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Editorial   


 

UN, Human Rights and pre-conceived agendas

The guns may have fallen silent in the northern theatre of conflict, but the verbal barrages continue, the latest issue at stake being the controversial interview, purportedly given by former Army Commander and now presidential candidate General Sarath Fonseka, where it was alleged that he said orders were given to shoot at senior leaders of the Liberation Tigers of Tamil Eelam (LTTE) who wished to surrender during the final stages of the ‘Eelam War’.

General Fonseka has since clarified that what he said has been stated out of context, but the United Nations (UN) jumped the gun last week, seeking an explanation from Sri Lanka on the issue. Colombo responded with a letter being sent by the Secretary to the Ministry of Disaster Management & Human Rights, Professor Rajiva Wijesinghe, in response to a letter sent by the UN Special Rapporteur on Extrajudicial Summary or Arbitrary Executions, Phillip Alston.

However, Sri Lanka has since changed its stance, withdrawing the letter sent by Professor Wijesinghe, and stating that the UN should call for an explanation from General Fonseka instead, as to why the former Army Chief changed his interpretation of events. All this brings us to two vital questions. What is the role of the UN in this issue? And how effective has the government in Colombo been in dealing with this matter?
The UN has called for explanations from the Government of Sri Lanka, based on the contents of a single newspaper interview, which has since been disputed. Even at the time the UN called for this explanation, General Fonseka had stated that he had been quoted out of context; that apparently did not deter the UN from intervening in what was essentially an internal matter for Sri Lanka.

This would, of course, bring into focus, the role of the UN in recent events in Sri Lanka. It is well known that during the final stages of the war, there was tremendous lobbying of western governments and other international organisations by the Tamil diaspora sympathetic to the LTTE. The UN was among their victims.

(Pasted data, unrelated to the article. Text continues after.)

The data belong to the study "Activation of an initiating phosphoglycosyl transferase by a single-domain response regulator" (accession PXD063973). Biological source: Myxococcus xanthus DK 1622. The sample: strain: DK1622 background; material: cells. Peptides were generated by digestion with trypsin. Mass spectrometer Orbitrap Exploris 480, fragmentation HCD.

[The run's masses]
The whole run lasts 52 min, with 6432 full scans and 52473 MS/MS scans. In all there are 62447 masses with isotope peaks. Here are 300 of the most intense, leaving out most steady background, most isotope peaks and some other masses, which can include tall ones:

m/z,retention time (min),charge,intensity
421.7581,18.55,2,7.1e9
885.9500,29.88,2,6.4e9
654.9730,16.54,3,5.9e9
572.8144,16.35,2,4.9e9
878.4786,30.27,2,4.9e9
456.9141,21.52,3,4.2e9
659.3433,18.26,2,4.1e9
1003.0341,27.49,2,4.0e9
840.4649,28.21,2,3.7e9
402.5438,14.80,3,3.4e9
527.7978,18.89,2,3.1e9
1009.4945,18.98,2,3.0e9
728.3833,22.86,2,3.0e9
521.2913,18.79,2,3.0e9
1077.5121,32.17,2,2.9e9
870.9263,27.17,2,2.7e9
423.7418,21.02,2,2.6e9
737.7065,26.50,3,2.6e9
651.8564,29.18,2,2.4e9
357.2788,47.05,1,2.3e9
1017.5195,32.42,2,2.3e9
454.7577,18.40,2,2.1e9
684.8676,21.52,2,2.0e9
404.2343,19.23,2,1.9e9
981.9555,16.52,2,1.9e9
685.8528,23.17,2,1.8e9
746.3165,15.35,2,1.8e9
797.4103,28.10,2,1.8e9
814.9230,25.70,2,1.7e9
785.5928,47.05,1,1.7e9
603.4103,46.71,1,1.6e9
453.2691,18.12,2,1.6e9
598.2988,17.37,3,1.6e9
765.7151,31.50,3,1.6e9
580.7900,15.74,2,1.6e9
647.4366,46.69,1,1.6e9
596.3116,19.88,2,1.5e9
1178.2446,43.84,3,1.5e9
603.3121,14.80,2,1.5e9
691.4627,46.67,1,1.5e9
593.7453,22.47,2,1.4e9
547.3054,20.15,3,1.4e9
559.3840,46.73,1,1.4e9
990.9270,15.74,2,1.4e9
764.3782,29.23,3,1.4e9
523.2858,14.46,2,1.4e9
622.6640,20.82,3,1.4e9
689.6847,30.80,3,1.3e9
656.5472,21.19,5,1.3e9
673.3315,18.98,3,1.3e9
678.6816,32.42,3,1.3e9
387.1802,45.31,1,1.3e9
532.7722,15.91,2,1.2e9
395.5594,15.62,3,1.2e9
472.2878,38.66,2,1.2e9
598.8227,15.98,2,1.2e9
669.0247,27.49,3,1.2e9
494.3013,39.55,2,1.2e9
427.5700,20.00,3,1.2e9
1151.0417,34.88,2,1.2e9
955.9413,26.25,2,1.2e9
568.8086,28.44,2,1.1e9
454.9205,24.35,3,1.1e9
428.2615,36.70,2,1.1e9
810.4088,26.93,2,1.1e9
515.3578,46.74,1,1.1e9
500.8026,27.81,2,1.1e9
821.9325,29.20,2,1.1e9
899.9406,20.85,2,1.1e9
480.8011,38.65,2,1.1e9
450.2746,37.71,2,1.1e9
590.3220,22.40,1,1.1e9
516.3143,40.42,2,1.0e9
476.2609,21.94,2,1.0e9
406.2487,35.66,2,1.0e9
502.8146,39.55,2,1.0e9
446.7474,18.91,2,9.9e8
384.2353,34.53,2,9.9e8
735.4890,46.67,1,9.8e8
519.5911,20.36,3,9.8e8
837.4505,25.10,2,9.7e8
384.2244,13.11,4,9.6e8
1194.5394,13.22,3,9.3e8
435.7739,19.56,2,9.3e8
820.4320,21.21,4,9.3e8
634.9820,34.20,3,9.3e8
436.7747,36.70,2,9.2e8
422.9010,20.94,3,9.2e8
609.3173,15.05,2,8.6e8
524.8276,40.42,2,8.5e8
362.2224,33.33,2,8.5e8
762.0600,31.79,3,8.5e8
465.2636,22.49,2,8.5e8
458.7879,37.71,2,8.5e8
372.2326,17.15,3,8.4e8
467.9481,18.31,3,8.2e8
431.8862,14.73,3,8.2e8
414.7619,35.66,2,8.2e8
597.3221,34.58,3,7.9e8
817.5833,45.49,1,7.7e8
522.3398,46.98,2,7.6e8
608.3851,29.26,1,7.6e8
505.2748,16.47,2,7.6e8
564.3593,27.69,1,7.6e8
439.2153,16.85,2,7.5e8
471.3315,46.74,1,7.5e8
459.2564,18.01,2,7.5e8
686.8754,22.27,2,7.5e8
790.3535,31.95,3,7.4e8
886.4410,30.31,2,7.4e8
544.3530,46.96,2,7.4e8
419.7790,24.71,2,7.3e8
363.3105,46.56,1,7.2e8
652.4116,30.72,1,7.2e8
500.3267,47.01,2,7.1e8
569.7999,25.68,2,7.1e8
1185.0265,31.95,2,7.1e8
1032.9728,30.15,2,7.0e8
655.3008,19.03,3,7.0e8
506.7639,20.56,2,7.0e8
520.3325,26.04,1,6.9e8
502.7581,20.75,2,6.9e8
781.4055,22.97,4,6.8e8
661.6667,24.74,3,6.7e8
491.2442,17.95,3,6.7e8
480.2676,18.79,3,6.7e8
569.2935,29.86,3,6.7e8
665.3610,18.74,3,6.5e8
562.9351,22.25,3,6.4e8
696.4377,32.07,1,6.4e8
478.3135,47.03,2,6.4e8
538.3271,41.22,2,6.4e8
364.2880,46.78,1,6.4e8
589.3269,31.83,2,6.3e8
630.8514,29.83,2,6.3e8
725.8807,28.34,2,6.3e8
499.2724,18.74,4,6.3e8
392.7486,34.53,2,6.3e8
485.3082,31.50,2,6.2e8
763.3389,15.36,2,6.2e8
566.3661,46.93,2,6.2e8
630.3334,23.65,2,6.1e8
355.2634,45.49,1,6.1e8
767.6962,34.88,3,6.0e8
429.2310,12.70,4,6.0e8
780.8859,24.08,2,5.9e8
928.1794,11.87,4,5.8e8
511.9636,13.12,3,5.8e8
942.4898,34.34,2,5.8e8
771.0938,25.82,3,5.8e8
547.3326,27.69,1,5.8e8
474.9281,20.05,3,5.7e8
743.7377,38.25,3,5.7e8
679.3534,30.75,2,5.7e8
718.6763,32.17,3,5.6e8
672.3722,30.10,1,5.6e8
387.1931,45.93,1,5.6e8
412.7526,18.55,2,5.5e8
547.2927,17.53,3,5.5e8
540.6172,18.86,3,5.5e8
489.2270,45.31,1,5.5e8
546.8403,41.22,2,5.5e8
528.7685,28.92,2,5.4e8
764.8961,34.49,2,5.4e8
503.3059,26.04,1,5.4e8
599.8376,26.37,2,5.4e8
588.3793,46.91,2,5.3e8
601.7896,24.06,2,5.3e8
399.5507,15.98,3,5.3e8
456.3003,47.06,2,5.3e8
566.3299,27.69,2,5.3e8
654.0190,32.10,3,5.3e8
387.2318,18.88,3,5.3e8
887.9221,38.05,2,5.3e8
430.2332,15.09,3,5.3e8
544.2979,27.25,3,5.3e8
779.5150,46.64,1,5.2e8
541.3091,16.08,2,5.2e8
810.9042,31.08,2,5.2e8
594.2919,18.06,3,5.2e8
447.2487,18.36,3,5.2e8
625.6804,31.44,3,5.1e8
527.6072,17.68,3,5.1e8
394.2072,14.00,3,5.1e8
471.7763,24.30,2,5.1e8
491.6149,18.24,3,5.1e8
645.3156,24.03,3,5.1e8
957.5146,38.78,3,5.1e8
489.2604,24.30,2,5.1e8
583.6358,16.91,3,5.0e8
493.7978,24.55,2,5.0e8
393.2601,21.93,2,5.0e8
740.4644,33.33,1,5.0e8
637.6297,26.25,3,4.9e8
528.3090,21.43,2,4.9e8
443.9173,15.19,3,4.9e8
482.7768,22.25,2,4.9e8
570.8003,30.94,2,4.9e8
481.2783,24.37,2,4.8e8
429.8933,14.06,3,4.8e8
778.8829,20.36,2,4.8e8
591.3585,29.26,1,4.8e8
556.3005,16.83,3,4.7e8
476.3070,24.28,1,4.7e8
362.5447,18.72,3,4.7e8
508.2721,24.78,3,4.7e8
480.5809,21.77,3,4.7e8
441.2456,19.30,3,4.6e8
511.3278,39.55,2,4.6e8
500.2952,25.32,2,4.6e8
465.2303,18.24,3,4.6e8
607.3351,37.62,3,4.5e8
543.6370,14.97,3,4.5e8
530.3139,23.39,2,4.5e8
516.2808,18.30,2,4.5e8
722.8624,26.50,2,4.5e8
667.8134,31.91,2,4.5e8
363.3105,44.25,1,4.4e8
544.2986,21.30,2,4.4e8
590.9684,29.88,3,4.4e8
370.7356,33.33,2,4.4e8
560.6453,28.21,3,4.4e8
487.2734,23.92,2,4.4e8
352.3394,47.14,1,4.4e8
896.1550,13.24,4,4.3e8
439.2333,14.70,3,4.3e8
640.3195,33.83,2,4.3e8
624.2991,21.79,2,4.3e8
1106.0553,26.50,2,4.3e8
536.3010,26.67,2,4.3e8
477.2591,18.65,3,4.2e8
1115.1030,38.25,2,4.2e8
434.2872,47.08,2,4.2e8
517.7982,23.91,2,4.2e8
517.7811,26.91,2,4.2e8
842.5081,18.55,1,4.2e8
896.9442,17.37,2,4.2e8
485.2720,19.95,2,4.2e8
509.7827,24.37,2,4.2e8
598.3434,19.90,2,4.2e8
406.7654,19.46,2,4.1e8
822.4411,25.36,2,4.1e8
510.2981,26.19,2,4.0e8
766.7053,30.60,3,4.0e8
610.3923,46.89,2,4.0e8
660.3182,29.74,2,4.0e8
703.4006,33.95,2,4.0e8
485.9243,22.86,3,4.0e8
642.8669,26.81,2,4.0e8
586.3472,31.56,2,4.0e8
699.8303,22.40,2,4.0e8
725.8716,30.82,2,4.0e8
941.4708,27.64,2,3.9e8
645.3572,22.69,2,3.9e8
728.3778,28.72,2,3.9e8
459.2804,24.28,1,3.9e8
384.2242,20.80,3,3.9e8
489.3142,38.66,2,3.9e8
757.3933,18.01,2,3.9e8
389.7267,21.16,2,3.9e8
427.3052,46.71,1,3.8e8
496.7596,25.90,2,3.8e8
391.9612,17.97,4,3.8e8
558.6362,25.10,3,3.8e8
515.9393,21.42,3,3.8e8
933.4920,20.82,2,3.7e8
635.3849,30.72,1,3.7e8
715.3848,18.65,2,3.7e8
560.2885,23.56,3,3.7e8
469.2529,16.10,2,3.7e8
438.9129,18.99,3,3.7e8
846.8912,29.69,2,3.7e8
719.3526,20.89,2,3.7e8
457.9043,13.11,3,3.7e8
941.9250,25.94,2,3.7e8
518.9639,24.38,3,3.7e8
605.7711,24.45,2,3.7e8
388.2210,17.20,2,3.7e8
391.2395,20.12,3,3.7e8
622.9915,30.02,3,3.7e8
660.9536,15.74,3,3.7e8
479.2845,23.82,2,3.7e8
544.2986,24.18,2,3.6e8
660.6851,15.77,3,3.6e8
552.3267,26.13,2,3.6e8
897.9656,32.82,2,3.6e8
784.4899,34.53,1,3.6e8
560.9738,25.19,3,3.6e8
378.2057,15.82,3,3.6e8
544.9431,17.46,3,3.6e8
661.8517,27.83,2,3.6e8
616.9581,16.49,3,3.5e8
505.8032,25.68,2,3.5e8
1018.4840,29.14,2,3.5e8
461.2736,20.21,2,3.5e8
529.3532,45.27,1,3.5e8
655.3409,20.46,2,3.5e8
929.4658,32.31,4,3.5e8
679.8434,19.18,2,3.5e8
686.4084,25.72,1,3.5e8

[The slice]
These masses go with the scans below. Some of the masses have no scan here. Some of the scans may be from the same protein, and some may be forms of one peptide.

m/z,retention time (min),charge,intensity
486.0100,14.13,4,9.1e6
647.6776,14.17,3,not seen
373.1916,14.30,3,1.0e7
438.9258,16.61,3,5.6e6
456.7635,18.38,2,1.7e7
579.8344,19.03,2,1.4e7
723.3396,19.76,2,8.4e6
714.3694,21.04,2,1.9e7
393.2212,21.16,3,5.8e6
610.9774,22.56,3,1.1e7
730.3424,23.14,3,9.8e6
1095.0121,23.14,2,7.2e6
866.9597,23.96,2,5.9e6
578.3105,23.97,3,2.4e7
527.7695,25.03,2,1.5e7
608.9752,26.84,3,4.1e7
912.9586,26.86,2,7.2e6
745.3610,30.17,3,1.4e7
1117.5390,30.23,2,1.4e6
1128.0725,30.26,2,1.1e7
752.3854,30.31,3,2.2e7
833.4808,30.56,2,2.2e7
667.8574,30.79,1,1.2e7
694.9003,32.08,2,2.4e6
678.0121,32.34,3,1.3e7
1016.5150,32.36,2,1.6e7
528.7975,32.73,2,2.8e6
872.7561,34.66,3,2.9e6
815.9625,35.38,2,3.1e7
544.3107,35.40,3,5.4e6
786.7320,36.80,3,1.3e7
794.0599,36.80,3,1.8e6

We recall the many statements made by two key UN officials, the UN High Commissioner for Human Rights Navi Pillai and UN Under-Secretary for Humanitarian Affairs John Holmes. Neither of them seemed particularly objective in their dealings with Sri Lanka, preferring to adopt a myopic view of the conflict here, as evidenced by their brash and ill-conceived statements from time to time.

The Secretary General of the UN, Ban Ki Moon has not helped with his lackadaisical attitude, and an over reliance on his key officials, who were obviously incompetent, but not impartial. The result was a lot of verbal angst between Colombo, New York and Geneva, which did nothing to help Sri Lanka’s cause against terrorism.
In re-igniting the issues relating to the end of the ‘Eelam War’ six months ago, with this latest ‘call for explanations’, the UN has only shown where its sympathies lay. Sri Lanka fought a bitter war with terrorism for 30 years, and defeated the Tigers comprehensively. It is an achievement the entire peace loving and democratic world should appreciate, and not go about calling for explanations on the finer details as to how it was done, especially when those details have already been disputed.

If Colombo were to adopt the same measures, it should have been calling for explanations from the United States of America, because a local newspaper report said that then US envoy in Colombo Robert O’ Blake planned to evacuate key LTTE leaders including Velupillai Prabhakaran from the battle zone by deploying US vessels during the final stages of the war - an act that could be construed as interfering with the affairs of a sovereign nation.

The other issue at stake here is how appropriate Colombo’s response was to the matter. No sooner the UN calls for an explanation, a Ministry Secretary rushes to offer one. Then it is withdrawn. The government then tells the UN to call for an explanation from elsewhere instead. And while all this is done through the Ministry of Disaster Management & Human Rights, the Ministry of Foreign Affairs maintains a silence that is deafening.
This is not the first instance this type of diplomatic incident has led to different responses from the ministries of Foreign Affairs and Human Rights. In fact, there have been instances where the Ministry of Foreign Affairs has contradicted what the Ministry of Disaster Management & Human Rights has said. Surely, the powers that be should sort out who manages which issues. Colombo cannot be seen to have a divided house on vital dealings with other governments and key international agencies.

It therefore seems that, while the UN is still acting on a pre-conceived agenda against Colombo, the latter should get its act together too. No doubt this is election time, but that is all the more reason why such issues tend to get blown out of proportion, which is exactly why all parties concerned should act with greater restraint and reason.